One of the things that bothers me about some cli/console packages is how the commands you write with them end up being tightly coupled to the “framework” the package provides. You extend a command controller, which itself may use service location, and it has to be dispatched to via a specific console mechanism. Your actual command (the business logic) ends up tightly coupled not just to a tool for a specific task but to the package as a whole.
Most of the time I don’t need a “full console application” — I just need to read some input for the command, run my actual command logic, and send some output from the command. The Leanpub Sampler from Matthias Noback is an example of the kind of thing I usually end up doing in small or one-off projects.
Look at the invocation file for the command to generate Leanpub and see how Matthias gets this command running: load the autoloader, create Aura.Cli context and stdio objects, define the getopt flags, and then (this is the key) pass the option values to his real command object.
The command is completely separated from the environment, and fully decoupled from the “framework” that launched the command. The command itself uses the Symfony Finder component and a series of custom iterators. The work performed by the command could run as part of a web process if we wanted. This is a very nice piece of work.
Now, if you want a full console application to combine together a bunch of stuff, that’s cool. Aura has Aura.Cli_Project for that, and there are other things out there for that as well. But the central point remains this: we should strive to keep the actual work of the command separated from the framework of the project as a whole.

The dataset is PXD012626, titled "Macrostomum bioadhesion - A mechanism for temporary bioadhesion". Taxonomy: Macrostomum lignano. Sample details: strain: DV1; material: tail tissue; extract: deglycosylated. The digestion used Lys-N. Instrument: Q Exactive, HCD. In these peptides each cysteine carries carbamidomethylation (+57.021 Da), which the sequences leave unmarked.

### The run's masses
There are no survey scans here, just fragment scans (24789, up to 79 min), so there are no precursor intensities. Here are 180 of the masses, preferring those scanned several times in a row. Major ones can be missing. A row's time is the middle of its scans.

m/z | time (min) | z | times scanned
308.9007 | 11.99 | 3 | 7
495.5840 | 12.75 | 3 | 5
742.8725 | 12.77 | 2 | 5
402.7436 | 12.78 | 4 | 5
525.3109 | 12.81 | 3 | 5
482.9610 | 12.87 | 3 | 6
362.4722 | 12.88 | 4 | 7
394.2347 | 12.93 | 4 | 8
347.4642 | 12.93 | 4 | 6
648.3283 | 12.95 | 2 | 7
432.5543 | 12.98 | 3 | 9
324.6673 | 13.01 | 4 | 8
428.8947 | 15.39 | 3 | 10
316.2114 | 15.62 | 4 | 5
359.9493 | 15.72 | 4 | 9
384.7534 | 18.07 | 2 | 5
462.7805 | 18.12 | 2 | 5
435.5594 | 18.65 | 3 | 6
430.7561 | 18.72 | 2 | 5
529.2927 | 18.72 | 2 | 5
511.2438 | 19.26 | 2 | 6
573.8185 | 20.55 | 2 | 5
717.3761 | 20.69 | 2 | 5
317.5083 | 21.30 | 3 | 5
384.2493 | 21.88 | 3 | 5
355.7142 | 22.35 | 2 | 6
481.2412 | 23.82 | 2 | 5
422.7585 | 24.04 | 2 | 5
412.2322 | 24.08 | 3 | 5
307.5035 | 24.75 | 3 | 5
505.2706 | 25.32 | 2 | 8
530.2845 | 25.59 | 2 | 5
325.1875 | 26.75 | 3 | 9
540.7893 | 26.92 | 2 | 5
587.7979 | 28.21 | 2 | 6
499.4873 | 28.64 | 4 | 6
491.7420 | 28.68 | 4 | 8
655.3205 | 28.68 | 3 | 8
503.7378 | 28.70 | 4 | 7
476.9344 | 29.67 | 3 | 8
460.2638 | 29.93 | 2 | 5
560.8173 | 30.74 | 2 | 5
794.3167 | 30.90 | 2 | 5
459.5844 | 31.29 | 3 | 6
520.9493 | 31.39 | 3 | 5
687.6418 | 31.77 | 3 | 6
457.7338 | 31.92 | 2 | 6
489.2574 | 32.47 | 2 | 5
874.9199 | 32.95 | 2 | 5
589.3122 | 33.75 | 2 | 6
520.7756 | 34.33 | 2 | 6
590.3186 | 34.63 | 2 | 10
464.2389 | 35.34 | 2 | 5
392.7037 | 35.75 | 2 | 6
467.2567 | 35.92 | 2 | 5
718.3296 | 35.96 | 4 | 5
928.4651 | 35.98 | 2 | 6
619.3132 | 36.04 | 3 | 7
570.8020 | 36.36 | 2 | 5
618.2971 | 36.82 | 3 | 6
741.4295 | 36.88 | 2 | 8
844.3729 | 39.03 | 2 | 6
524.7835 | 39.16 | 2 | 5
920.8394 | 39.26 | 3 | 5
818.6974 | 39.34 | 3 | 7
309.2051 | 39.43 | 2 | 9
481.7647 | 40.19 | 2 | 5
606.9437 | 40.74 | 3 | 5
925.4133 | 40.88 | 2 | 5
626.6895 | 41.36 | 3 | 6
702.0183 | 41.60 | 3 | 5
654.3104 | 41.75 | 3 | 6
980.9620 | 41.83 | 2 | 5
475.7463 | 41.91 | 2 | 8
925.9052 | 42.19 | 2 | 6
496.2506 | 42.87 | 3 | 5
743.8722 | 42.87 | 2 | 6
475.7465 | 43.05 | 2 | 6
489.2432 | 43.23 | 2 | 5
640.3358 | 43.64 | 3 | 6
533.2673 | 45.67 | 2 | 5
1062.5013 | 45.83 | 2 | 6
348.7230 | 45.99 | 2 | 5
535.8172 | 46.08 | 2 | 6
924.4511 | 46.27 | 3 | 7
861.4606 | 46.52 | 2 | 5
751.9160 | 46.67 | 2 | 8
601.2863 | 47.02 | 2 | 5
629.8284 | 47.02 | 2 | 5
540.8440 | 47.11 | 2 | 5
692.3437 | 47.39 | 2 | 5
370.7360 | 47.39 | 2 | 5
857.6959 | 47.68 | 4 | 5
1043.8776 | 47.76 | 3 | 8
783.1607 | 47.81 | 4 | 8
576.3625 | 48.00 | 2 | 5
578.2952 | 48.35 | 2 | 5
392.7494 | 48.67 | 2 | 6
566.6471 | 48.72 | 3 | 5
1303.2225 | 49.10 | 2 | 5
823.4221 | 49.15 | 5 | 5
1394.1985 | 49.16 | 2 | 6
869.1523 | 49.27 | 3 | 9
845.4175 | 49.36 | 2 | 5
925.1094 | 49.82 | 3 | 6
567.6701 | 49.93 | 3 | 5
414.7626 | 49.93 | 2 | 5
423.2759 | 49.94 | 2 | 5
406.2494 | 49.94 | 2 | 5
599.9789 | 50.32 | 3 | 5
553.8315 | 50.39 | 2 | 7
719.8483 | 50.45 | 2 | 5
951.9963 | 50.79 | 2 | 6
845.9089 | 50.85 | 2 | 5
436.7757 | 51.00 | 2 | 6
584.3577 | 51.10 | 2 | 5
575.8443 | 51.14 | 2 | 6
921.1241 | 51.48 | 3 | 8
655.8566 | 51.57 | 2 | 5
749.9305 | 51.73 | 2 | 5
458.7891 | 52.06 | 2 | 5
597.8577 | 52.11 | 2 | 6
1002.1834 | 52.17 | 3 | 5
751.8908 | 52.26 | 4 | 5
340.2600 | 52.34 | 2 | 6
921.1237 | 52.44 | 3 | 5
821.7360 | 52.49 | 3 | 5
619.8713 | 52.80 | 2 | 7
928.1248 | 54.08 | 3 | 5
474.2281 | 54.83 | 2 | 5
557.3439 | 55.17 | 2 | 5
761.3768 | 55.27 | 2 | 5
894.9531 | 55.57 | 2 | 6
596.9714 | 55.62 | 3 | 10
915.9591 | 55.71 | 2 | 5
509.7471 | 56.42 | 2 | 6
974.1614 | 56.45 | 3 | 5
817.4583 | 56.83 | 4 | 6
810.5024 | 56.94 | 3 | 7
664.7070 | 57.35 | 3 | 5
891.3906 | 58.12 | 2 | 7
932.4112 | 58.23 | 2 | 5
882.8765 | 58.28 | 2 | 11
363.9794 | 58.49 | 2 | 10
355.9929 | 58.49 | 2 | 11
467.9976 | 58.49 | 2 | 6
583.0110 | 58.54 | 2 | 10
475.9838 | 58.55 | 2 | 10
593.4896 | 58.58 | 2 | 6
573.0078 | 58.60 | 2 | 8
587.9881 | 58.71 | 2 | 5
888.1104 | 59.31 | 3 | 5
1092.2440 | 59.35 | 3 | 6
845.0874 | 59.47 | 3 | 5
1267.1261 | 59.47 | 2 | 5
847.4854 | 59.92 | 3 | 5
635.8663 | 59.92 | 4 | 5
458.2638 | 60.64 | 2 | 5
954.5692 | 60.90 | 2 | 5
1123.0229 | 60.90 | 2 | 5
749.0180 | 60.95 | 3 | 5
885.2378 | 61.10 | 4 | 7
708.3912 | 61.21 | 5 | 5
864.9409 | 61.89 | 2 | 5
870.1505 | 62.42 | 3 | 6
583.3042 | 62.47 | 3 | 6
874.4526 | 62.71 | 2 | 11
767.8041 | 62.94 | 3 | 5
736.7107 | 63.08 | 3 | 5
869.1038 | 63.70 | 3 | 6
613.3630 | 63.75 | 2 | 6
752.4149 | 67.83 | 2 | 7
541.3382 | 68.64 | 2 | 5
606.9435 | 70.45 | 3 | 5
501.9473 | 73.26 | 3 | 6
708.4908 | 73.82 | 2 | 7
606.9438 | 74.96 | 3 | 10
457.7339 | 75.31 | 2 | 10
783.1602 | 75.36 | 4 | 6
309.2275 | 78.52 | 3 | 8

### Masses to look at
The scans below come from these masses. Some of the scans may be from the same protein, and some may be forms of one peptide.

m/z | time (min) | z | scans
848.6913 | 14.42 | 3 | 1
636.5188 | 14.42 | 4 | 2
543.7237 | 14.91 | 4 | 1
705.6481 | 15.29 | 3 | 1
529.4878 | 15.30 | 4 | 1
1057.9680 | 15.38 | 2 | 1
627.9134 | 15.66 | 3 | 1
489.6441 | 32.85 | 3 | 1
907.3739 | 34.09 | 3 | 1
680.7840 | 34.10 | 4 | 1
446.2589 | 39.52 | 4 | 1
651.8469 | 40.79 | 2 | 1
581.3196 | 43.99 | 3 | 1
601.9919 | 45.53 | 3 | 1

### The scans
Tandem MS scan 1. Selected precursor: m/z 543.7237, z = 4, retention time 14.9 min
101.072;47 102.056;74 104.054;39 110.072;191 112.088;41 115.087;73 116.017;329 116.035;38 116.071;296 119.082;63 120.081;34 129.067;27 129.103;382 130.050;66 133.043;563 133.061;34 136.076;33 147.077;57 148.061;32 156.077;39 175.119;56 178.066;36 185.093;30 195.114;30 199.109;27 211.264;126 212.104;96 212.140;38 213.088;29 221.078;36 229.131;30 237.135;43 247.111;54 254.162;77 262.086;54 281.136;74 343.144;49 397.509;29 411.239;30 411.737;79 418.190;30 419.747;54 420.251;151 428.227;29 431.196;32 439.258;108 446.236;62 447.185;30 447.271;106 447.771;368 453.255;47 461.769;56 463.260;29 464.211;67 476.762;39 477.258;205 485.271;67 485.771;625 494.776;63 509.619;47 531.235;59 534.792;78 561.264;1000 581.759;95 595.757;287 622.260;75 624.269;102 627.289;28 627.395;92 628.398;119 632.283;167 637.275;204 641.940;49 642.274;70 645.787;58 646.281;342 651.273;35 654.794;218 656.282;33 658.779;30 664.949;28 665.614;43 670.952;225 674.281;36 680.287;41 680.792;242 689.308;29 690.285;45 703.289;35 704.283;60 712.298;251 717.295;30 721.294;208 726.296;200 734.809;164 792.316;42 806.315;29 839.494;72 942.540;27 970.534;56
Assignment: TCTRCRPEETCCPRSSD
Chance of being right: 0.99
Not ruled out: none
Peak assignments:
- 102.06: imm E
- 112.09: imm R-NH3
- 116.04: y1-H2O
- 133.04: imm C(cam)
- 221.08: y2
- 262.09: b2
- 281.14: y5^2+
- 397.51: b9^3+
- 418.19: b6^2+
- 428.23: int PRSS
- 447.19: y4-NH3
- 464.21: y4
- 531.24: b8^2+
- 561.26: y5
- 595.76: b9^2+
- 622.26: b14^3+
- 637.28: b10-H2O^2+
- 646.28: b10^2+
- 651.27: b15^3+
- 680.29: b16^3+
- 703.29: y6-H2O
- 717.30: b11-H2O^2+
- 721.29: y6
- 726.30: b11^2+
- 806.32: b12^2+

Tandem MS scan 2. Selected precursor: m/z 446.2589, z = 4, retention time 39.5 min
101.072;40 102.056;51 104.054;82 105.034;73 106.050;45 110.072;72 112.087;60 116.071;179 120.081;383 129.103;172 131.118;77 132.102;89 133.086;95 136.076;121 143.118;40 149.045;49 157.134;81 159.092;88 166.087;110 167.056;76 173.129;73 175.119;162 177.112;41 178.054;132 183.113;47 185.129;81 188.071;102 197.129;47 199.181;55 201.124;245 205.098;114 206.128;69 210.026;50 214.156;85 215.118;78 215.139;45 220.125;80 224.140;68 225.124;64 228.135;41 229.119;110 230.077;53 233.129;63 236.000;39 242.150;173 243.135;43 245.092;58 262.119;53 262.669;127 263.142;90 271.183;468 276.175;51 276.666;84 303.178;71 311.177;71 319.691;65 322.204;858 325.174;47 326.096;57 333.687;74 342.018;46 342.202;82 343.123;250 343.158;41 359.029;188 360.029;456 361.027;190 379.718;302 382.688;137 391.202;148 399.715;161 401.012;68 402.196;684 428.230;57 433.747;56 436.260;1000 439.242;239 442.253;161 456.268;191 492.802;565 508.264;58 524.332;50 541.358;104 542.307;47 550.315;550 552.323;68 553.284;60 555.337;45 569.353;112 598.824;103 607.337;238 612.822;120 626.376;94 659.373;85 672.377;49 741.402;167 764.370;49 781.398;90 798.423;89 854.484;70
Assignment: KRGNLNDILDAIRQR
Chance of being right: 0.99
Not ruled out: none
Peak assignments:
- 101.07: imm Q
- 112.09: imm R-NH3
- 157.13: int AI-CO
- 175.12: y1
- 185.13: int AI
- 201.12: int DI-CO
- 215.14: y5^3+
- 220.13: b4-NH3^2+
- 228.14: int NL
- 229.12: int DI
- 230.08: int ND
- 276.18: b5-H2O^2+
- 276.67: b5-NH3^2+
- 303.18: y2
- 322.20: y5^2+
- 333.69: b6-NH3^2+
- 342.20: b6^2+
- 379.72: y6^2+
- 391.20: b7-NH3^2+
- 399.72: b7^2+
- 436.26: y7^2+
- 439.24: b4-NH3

One of the troubles we have with legacy code is that there’s very little separation of concerns. Setup work, business logic, and presentation logic are all intertwined and difficult to work with separately. As one result of that they are difficult to test.
But it doesn’t have to be that way. My newest book, Modernizing Legacy Applications in PHP, gives you step-by-step instructions on how to get your legacy code under control by eliminating globals and separating concerns. Each chapter shows you exactly one task and how to accomplish it, along with common questions related to that task. When you complete that chapter, you will have improved the quality of your application, and it will keep running until you decide to start the next chapter.